According to the Canadian National Institute for the Blind, it is estimated that today 500,000 Canadians are blind or partially sighted, and the leading cause is cataracts, affecting 3,541,000 of those people. Surgery is usually recommended and is proven effective— a far cry from Mr. Williams’ mixtures.
Timeline of Mr. Williams’ Known Whereabouts
About the Author: Shaelyn Ryan
Shaelyn Ryan is an undergraduate student in the department of History at Queen’s University, starting her third year this fall. She is a summer student at the Museum of Healthcare at Kingston from 2018 -2019 and works at the museum during the year too through a Work Study Program. This summer, Shaelyn helped catalogue and research the museum’s collection of artefacts as a Collections Technician.
 “Mr. Williams the celebrated English Oculist,” Chronicle and Gazette (Kingston, ON), October 20, 1841.
 John Counter. Public, letter to the editor, Chronicle and Gazette, (Kingston, ON), October 20, 1841; Peter McGill. Public, letter to the editor, Chronicle and Gazette, (Kingston, ON), October 20, 1841.
 George Webster. Public, letter to the editor, Chronicle and Gazette, (Kingston, ON), November 13, 1841.
 “A Card”, The Repository of Arts, Literature, Fashions, Manufactures, &c, (London: R. Ackermann, March 1817).
 “It appears the French Government has had the ingratitude to order the arrest of WILLIAMS, the oculist,.” Times, 19 Sept. 1816, p. 3. The Times Digital Archive, http://tinyurl.galegroup.com/tinyurl/AHqNP1. Accessed 13 Aug. 2019.
 Translated from the “Journal de Débats,” French Paper, Dated 14th November, 1816, “Paris”, La Belle assemblée: or, Bell’s court and fashionable magazine, 36.
 “Quacks”, The Lancet London, Vol II, (1833): 87.
 “Notorious Characters and Characters of Note,” The American Monthly Magazine, July 1837, pg. 6.
 Thomas Ollive Mabbott (E. A. Poe), “The Man that was Used Up,” The Collected Works of Edgar Allan Poe — Vol. II: Tales and Sketches (1978): 376-392. Clarence S. Brigham, “[Contributions for 1839],” Edgar Allan Poe’s Contributions to Alexander’s Weekly Messenger (1943): 12-19.
 William Cranch, “United States v. Williams,” in Reports of Cases Civil and Criminal in the United States Circuit Court of the District of Columbia, from 1801 to 1841, Volume 5, (Washington: William M. Morrison and Company, 1842): 64.
 Ibid., 66, 67.
 J. Mark Powell, “Francis Scott Key’s life was a lot more complicated than just writing The Star-Spangled Banner,” Washington Examiner, September 13, 2017.; “Civic Contributions and Family,” The White House Historical Association, accessed August 24, 2019, https://www.whitehousehistory.org/construction-of-the-white-house/james-hoban-architect-of-the-white-house/civic-contributions-and-family.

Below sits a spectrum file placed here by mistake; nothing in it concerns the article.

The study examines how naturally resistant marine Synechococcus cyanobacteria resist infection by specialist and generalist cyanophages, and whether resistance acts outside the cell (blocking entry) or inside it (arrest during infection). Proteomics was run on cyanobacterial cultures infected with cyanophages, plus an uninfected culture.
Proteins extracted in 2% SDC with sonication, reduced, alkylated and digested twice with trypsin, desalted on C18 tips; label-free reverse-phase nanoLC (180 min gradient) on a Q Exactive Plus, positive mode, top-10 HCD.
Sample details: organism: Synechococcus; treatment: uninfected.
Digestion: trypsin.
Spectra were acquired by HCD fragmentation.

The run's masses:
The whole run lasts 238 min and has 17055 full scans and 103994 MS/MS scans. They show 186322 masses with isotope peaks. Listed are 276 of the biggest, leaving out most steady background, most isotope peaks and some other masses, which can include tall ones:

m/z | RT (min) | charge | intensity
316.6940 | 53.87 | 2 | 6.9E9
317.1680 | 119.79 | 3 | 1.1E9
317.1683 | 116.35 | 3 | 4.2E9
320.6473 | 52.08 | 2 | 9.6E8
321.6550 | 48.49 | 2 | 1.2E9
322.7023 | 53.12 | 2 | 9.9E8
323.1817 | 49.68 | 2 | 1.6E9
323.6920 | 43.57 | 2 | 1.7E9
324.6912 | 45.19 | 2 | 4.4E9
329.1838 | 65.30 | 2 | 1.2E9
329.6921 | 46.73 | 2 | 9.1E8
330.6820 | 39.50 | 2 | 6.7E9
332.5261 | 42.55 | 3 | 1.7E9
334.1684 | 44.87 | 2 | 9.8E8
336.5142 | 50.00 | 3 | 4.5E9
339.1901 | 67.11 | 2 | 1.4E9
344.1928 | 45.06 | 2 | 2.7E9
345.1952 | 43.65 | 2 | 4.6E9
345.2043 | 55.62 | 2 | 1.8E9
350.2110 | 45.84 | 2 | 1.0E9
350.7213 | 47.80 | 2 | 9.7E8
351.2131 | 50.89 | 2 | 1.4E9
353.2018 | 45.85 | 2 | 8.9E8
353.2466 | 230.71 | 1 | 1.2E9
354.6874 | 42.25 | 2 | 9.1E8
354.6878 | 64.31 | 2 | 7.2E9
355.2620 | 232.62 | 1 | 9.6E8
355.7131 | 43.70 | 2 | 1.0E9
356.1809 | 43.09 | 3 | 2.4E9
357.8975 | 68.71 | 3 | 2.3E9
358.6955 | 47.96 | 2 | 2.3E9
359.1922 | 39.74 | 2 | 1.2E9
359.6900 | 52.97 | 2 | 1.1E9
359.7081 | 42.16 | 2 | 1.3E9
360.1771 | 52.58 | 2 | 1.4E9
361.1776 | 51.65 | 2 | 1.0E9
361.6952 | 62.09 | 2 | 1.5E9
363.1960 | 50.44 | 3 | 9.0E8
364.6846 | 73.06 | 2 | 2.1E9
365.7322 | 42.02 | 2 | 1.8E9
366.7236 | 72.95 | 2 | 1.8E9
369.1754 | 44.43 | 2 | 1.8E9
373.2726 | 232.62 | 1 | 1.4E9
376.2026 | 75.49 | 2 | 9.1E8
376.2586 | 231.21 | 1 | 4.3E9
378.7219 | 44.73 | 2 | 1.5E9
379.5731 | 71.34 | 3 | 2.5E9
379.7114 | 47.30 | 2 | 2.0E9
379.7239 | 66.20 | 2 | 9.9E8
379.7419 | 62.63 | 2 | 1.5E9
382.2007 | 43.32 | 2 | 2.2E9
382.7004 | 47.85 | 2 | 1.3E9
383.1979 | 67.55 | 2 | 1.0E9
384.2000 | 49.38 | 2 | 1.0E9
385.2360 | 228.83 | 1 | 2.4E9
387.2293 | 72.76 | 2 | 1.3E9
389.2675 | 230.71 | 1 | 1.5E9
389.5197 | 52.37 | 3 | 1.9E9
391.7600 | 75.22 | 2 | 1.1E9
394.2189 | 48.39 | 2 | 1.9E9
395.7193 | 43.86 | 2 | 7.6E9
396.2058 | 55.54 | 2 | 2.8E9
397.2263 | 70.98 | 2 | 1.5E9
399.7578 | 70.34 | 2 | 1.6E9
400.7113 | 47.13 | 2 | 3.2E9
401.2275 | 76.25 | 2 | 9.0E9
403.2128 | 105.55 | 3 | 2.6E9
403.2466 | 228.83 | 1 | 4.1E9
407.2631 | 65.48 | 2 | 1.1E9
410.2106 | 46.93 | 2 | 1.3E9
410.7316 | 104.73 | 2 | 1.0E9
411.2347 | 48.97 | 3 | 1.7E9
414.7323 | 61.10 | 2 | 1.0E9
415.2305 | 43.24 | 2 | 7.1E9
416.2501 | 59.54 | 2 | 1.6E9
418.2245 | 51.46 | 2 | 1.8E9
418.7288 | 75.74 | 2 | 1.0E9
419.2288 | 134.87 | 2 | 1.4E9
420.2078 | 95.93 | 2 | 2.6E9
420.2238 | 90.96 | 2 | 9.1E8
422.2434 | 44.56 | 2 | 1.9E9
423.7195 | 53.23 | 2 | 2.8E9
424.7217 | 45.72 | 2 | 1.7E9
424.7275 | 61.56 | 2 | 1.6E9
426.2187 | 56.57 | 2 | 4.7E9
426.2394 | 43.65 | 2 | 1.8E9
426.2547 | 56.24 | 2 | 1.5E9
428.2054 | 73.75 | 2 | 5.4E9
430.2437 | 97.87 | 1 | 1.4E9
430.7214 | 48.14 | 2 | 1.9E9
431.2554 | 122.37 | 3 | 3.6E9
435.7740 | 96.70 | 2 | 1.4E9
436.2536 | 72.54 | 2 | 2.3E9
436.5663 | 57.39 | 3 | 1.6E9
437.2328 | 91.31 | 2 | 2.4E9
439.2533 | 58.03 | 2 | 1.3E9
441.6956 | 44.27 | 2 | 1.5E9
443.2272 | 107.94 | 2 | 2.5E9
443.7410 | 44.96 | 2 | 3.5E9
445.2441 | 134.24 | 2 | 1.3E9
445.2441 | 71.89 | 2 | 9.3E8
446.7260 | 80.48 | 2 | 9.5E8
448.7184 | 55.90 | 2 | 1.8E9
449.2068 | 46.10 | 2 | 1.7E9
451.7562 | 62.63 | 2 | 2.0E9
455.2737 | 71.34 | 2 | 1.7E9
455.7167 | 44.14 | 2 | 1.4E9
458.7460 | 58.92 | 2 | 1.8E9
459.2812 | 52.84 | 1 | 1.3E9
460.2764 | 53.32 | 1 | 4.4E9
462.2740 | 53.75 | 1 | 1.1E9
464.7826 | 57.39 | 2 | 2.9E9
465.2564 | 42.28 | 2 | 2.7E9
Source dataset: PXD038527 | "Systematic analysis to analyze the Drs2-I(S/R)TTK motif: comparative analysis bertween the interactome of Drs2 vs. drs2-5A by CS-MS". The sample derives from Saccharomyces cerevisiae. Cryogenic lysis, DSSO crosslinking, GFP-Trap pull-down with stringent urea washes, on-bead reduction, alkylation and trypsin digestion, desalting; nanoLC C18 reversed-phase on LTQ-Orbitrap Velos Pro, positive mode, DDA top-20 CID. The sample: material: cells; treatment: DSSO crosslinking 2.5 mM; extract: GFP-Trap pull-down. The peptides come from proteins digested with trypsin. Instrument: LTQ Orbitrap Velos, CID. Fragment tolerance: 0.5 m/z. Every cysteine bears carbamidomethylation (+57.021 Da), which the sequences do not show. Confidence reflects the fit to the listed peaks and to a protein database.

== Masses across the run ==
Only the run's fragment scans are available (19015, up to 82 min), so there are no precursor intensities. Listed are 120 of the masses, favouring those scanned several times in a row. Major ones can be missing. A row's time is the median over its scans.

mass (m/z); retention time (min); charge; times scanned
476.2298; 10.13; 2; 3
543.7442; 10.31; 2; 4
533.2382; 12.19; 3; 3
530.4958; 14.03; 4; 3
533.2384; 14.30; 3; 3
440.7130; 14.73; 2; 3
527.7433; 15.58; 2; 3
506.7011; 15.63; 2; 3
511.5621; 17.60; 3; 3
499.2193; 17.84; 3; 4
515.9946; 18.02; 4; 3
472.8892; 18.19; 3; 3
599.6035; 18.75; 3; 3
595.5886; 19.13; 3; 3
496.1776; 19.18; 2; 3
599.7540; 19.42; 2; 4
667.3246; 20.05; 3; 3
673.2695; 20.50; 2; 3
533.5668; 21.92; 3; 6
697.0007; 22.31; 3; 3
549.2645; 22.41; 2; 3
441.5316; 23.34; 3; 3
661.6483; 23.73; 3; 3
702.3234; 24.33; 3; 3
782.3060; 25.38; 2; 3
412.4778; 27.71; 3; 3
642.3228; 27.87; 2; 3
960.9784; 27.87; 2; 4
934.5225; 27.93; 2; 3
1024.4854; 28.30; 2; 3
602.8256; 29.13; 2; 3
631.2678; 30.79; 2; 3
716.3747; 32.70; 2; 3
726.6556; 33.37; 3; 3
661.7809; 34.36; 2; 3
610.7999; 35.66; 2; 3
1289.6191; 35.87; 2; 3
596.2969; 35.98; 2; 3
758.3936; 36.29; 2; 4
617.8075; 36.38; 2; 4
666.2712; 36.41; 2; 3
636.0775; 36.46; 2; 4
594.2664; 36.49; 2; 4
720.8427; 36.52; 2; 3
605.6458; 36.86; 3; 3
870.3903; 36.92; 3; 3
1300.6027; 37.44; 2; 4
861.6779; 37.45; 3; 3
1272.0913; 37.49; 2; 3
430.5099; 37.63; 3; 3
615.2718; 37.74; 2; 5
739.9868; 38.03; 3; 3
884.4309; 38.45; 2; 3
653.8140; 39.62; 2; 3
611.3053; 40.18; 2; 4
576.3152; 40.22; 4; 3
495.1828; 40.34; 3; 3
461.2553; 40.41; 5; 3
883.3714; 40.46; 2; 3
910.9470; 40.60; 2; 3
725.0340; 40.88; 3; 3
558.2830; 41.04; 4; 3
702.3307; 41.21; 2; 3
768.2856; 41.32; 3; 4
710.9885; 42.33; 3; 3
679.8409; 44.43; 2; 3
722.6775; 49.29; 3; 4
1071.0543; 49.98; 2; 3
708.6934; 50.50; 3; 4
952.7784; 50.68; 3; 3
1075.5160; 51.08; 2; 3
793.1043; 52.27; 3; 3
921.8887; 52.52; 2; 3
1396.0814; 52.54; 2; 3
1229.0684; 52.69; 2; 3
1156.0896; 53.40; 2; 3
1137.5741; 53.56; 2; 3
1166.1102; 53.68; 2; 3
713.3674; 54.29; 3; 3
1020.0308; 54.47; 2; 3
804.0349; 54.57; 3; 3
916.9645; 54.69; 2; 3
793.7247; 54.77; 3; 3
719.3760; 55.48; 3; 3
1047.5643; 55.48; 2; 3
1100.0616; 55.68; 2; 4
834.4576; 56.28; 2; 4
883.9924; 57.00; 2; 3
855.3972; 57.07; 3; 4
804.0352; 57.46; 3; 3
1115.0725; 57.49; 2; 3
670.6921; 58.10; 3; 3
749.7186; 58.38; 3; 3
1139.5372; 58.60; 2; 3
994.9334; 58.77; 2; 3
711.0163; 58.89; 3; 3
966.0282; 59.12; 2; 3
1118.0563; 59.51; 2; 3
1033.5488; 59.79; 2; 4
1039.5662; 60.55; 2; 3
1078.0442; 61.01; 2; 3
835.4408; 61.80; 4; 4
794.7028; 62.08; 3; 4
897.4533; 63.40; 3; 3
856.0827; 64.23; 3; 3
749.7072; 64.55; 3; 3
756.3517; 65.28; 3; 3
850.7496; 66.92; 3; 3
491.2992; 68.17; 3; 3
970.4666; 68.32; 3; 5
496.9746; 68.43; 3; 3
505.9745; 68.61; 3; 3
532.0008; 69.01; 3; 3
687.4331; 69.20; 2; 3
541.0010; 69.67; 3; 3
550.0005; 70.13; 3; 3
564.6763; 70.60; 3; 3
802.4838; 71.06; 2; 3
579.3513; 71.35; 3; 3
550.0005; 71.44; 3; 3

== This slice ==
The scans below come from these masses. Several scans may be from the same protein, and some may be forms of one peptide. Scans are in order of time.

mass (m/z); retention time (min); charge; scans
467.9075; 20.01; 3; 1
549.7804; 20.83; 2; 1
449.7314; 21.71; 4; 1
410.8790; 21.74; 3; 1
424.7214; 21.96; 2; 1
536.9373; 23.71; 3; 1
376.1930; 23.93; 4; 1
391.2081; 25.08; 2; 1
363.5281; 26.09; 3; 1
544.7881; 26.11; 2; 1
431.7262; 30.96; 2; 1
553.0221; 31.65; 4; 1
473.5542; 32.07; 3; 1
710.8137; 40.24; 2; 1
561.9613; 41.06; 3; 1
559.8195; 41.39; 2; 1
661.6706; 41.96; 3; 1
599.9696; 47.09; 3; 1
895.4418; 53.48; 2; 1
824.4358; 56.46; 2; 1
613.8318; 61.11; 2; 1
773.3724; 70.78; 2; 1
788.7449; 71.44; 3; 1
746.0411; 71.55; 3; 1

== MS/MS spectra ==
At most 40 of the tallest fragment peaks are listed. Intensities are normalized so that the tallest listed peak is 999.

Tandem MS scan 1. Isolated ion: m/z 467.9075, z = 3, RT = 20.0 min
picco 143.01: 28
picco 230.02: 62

James Hoban, Speech of James Hoban, Esq., One of the Counsel of John Williams, Oculist, (Washington: 1837).
 Ibid., 3.
 Ibid., 4.
 “Notorious Characters and Characters of Note,” The American Monthly Magazine, July 1837.
 “Notorious Characters and Characters of Note,” The American Monthly Magazine, July 1837, pg. 7.
 William Cranch, “United States v. Williams,” in Reports of Cases Civil and Criminal in the United States Circuit Court of the District of Columbia, from 1801 to 1841, Volume 5, (Washington: William M. Morrison and Company, 1842): 63.
 Ninian Hill, M.D., “On the Use of Belladonna in Diseases of the Eyes,” The Edinburgh Medical and Surgical Journal 18, no. 72 (1822): 485.
 “Belladonna leaves, Accession Number 1969.235.1,” Museum of Health Care at Kingston, https://mhc.andornot.com/en/permalink/artifact5854; “Homeopathic Tincture of Belladonna, Accession Number 016022012,” Museum of Health Care at Kingston, https://mhc.andornot.com/en/permalink/artifact14619.
 Chronicle and Gazette, (Kingston, ON), November 13, 1841.
 Eric Ross, Full of Hope and Promise: The Canadas in 1841, (Montreal: McGill-Queen’s University press, 1991), 112.; “A Portrait,” Brother Jonathan, vol 3, (September-December 1842), Google Books.
 “A Portrait,” Brother Jonathan, vol 3, (September-December 1842), Google Books.
 “Blindness in Canada,” CNIB Foundation, accessed August 29th, 2019, https://cnib.ca/en/sight-loss-info/blindness/blindness-canada?region=on.; “Cataracts,” CNIB Foundation, accessed August 29th, 2019, https://cnib.ca/en/sight-loss-info/your-eyes/eye-diseases/cataracts?region=on.